Day 6 – While in Killaloe

There are many local Brian Boru related sites to view today as well as other historical points of Interest in the nearby village of Bunratty and the Viking established City of Limerick. Travel back to Limerick City for a visit to King John’s Castle which has a strong association with the story of Brian Boru and Viking Ireland and close by take the short walk to St. Mary’s Cathedral which founded by King Donal Mor O’Brien, the last King of Munster for the Cistercians circa 1180.

From Limerick travel the short distance to visit the imposing Bunratty Castle in County Clare. Bunratty Castle is where the O’Brien’s ruled as Earls of Thomond from the early 16th century. They ruled the territory of North Munster and lived in great splendour .The castle was surrounded by beautiful gardens and it was reputed to have a herd of 3000 deer. Under Henry VIII's 'surrender and re-grant' scheme, the O'Brien's were granted the title 'Earls of Thomond' and they agreed to profess loyalty to the King of England. The reign of the O’Brien’s came to an end with the arrival of the Cromwellian troops and the castle and its grounds were surrendered. The O’Brien’s never returned to Bunratty but later they built a beautiful residence at Dromoland Castle. Today Bunratty Castle and Folk Park is a must see for visitors. Within the grounds of the castle, the Folk Park vividly depicts 19th century life. It has a restored village street complete with pub, post office school and doctors house. Adjacent to the castle is Durty Nellys, one of Ireland’s most famous pubs, perfect for a thirst quenching pint of the black stuff!

Day 7 – Killaloe to Galway

While there is the direct route to Galway that will take just over 1 hour 30 minutes to drive, there is also a wonderful scenic route via the Cliffs of Moher and the Burren region of County Clare.  The Cliffs lay claim to one of the most astonishing views in Ireland, on a clear day the Aran Islands are visible in Galway Bay as well as the valleys and hills of the Connemara region. The Cliffs of Moher rise from Hag's Head to the south and reach their highest point (214 meters) just north of O’Brien’s Tower. The tower was built on the cliffs in 1835 by local landlord Sir Cornellius O'Brien a descendant of Brian Boru, Kings of Thomond. He built it as an observation tower for the hundreds of Victorian tourists that frequented the cliffs at the time. On a clear day the view can extend as far as Loop Head at the southern tip of Clare and beyond to the mountains of Kerry. Looking north from O'Brien's Tower on clear days, the Twelve Bens in Connemara (also known as the Twelve Pins) beyond Galway Bay can be seen, and typically the Aran Islands to the west. Folklore holds that Sir Cornellius O'Brien was a man ahead of his time, believing that the development of tourism would benefit the local economy and bring people out of poverty. O'Brien also built a wall of Moher flagstones along the Cliffs and it is said in the locality that he built everything in the area except the cliffs. He died in 1857 and his remains lie in the O'Brien vault in the graveyard adjoining St Brigid’s Well.  There are over seventy megalithic tombs in The Burren region of County Clare, the most well known and most easily accessible being the Poulnabrone Dolmen Tomb. Radiocarbon dating suggests that the burials in this tomb took place 3800 and 3200 BC. The Burren lunar like landscape is an area of limestone rock covering imposing majestic mountains, and tranquil valleys with gently meandering streams. Next stop is Ireland’s Cultural Capital, Galway City. The pubs in Galway’s city centre especially in the Quays area are noted for their excellent traditional music and some of the best entertainment in the country.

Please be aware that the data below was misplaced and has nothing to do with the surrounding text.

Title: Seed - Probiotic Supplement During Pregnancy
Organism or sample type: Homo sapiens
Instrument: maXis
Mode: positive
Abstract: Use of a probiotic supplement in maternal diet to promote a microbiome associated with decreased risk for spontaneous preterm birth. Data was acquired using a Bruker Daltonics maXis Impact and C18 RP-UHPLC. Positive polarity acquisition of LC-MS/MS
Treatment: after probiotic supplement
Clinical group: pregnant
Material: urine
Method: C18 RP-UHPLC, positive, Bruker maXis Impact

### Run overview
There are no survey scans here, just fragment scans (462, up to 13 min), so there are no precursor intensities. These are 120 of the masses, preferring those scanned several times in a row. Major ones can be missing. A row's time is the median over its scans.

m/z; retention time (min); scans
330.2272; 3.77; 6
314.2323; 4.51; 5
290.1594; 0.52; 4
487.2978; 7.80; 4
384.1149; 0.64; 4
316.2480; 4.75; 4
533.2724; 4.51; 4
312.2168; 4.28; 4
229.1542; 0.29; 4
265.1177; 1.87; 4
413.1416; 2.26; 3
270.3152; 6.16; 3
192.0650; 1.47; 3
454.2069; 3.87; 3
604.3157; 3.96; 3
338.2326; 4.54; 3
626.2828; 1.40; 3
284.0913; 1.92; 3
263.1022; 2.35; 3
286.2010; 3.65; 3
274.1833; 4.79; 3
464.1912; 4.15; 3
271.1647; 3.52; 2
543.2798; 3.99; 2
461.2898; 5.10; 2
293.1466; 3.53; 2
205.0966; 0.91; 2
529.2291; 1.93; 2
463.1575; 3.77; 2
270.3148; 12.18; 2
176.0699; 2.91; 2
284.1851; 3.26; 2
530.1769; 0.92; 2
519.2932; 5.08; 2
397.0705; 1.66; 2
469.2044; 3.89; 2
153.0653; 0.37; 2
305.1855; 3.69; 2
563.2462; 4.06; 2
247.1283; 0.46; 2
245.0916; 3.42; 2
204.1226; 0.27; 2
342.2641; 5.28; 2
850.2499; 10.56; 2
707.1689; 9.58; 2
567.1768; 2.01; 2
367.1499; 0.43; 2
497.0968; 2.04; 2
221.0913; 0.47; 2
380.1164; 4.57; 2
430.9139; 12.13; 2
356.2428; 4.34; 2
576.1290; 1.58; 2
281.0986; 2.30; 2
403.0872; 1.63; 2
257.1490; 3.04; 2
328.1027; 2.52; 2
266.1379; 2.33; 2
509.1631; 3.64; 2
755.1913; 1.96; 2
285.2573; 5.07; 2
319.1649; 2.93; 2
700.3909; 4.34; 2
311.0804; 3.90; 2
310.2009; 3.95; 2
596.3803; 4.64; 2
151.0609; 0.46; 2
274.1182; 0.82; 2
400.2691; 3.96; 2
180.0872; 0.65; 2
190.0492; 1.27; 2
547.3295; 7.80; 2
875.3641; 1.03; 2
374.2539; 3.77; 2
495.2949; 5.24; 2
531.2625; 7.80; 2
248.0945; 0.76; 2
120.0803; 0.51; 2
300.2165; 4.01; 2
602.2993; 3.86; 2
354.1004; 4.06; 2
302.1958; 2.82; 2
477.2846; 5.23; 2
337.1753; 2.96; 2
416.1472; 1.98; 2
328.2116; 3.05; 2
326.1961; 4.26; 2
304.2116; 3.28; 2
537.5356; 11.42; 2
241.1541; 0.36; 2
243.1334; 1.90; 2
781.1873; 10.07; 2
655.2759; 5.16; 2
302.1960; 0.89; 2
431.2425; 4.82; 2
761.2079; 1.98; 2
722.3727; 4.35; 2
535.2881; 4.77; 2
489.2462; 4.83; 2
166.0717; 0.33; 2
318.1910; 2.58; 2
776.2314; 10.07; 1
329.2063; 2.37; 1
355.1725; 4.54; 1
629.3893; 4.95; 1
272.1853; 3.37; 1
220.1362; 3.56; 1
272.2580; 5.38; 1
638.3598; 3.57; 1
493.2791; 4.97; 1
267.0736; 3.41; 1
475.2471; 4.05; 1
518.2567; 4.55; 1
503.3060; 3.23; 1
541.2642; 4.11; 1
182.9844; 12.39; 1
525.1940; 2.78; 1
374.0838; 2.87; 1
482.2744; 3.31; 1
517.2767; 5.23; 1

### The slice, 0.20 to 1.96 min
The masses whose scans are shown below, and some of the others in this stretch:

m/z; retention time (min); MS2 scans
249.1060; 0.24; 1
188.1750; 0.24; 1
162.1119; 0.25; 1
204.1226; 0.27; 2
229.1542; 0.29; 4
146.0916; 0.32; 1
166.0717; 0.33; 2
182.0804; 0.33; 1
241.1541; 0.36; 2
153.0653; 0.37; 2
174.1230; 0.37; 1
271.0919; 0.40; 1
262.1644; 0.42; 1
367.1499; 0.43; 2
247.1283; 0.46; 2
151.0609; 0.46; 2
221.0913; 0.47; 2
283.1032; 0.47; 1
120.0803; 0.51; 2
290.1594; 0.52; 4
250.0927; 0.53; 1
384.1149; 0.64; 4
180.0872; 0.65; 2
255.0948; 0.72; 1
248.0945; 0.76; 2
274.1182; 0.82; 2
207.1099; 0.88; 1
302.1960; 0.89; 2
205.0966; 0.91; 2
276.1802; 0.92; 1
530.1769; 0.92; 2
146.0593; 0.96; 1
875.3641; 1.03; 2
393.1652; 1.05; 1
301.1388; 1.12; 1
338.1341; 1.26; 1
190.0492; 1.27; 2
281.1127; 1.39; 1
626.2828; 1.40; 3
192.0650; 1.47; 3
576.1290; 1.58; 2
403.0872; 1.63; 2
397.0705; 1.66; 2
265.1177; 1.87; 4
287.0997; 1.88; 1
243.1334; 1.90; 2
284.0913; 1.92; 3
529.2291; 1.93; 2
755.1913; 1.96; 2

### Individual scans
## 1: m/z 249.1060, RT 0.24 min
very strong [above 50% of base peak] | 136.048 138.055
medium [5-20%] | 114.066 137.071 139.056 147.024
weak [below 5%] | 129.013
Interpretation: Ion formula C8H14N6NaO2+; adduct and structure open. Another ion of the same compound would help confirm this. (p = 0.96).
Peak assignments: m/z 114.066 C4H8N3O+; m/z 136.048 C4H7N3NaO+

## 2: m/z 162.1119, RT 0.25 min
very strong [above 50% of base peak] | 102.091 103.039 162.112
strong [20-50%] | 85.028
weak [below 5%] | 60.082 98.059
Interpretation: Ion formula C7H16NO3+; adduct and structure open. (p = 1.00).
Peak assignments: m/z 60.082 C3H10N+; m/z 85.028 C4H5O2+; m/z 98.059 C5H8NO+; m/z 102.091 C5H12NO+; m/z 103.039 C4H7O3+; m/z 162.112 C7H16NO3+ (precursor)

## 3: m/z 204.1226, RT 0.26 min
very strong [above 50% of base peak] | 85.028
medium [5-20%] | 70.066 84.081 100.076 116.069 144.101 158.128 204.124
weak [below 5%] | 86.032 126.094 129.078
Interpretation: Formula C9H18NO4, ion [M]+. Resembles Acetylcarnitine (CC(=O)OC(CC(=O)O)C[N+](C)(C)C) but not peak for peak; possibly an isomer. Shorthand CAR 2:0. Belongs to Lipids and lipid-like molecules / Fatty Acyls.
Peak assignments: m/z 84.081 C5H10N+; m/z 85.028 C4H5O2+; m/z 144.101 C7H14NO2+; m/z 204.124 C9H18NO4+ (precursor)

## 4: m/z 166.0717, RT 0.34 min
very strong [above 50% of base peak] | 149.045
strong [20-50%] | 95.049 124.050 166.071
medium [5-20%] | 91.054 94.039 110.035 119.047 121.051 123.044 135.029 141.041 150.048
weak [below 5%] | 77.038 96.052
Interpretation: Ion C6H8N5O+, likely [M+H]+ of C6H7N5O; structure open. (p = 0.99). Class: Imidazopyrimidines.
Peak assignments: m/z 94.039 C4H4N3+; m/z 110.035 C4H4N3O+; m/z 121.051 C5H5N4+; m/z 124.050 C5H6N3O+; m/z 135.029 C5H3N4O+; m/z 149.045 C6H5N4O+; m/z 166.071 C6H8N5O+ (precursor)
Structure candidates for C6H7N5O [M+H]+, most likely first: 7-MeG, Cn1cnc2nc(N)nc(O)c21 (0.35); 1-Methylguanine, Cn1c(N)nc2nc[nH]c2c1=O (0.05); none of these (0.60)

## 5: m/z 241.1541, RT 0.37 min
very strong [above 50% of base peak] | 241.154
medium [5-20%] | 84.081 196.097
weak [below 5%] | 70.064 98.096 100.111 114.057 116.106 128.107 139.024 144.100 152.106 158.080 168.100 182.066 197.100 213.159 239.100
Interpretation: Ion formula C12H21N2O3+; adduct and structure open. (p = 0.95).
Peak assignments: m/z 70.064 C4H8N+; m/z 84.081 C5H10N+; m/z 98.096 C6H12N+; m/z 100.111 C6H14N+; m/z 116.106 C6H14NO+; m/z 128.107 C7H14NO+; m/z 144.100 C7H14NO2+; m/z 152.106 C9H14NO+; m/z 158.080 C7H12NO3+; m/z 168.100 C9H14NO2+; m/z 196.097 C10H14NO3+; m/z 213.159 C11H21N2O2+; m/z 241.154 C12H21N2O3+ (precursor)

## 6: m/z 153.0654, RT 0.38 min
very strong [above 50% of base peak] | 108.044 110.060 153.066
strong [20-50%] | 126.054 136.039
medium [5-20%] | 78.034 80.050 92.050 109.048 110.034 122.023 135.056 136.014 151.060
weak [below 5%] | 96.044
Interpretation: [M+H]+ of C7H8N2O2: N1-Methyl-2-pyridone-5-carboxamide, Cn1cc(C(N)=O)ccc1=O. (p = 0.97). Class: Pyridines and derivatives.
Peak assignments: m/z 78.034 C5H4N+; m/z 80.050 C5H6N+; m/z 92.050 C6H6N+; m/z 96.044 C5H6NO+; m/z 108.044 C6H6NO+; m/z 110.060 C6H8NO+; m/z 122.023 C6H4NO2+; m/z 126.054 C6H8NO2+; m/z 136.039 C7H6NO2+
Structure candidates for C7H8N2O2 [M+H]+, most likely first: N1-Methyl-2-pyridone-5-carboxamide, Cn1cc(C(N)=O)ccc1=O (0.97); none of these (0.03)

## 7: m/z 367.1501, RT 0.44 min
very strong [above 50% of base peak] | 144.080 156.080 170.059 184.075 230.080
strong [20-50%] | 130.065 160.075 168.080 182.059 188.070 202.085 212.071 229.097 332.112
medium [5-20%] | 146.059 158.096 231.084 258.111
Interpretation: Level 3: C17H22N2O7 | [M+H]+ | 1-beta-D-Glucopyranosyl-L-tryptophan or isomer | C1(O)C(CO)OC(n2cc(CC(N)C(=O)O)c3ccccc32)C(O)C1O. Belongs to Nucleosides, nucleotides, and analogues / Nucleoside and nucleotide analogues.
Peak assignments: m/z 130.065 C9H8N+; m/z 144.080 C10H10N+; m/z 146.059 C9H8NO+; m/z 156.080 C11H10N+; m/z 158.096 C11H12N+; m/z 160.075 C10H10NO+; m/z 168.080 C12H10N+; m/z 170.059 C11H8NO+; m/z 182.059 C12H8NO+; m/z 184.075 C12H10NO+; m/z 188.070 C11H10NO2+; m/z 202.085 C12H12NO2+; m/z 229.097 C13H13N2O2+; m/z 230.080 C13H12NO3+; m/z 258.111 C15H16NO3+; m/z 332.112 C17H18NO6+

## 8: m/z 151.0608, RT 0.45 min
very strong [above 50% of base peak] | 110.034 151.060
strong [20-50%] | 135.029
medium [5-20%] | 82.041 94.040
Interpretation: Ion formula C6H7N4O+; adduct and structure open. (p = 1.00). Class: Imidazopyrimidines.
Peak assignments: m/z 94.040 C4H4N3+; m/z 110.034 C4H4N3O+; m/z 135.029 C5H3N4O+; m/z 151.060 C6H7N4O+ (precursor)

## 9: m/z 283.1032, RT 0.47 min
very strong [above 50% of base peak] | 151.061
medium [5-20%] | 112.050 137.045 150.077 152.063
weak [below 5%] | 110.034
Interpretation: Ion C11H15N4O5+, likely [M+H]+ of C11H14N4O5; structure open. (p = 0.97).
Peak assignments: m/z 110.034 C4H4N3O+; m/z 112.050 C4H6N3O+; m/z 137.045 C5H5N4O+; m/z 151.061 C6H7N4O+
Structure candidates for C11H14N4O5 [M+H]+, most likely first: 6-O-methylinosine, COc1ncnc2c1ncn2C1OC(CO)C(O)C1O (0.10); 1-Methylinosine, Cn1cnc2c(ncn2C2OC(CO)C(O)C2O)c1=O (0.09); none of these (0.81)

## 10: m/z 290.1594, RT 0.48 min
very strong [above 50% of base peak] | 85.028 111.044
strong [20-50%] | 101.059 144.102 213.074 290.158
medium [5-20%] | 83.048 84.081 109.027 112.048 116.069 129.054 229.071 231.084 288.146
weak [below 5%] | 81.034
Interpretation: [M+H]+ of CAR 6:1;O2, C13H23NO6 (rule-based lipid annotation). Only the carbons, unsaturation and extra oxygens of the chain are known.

Day 8 – While in Galway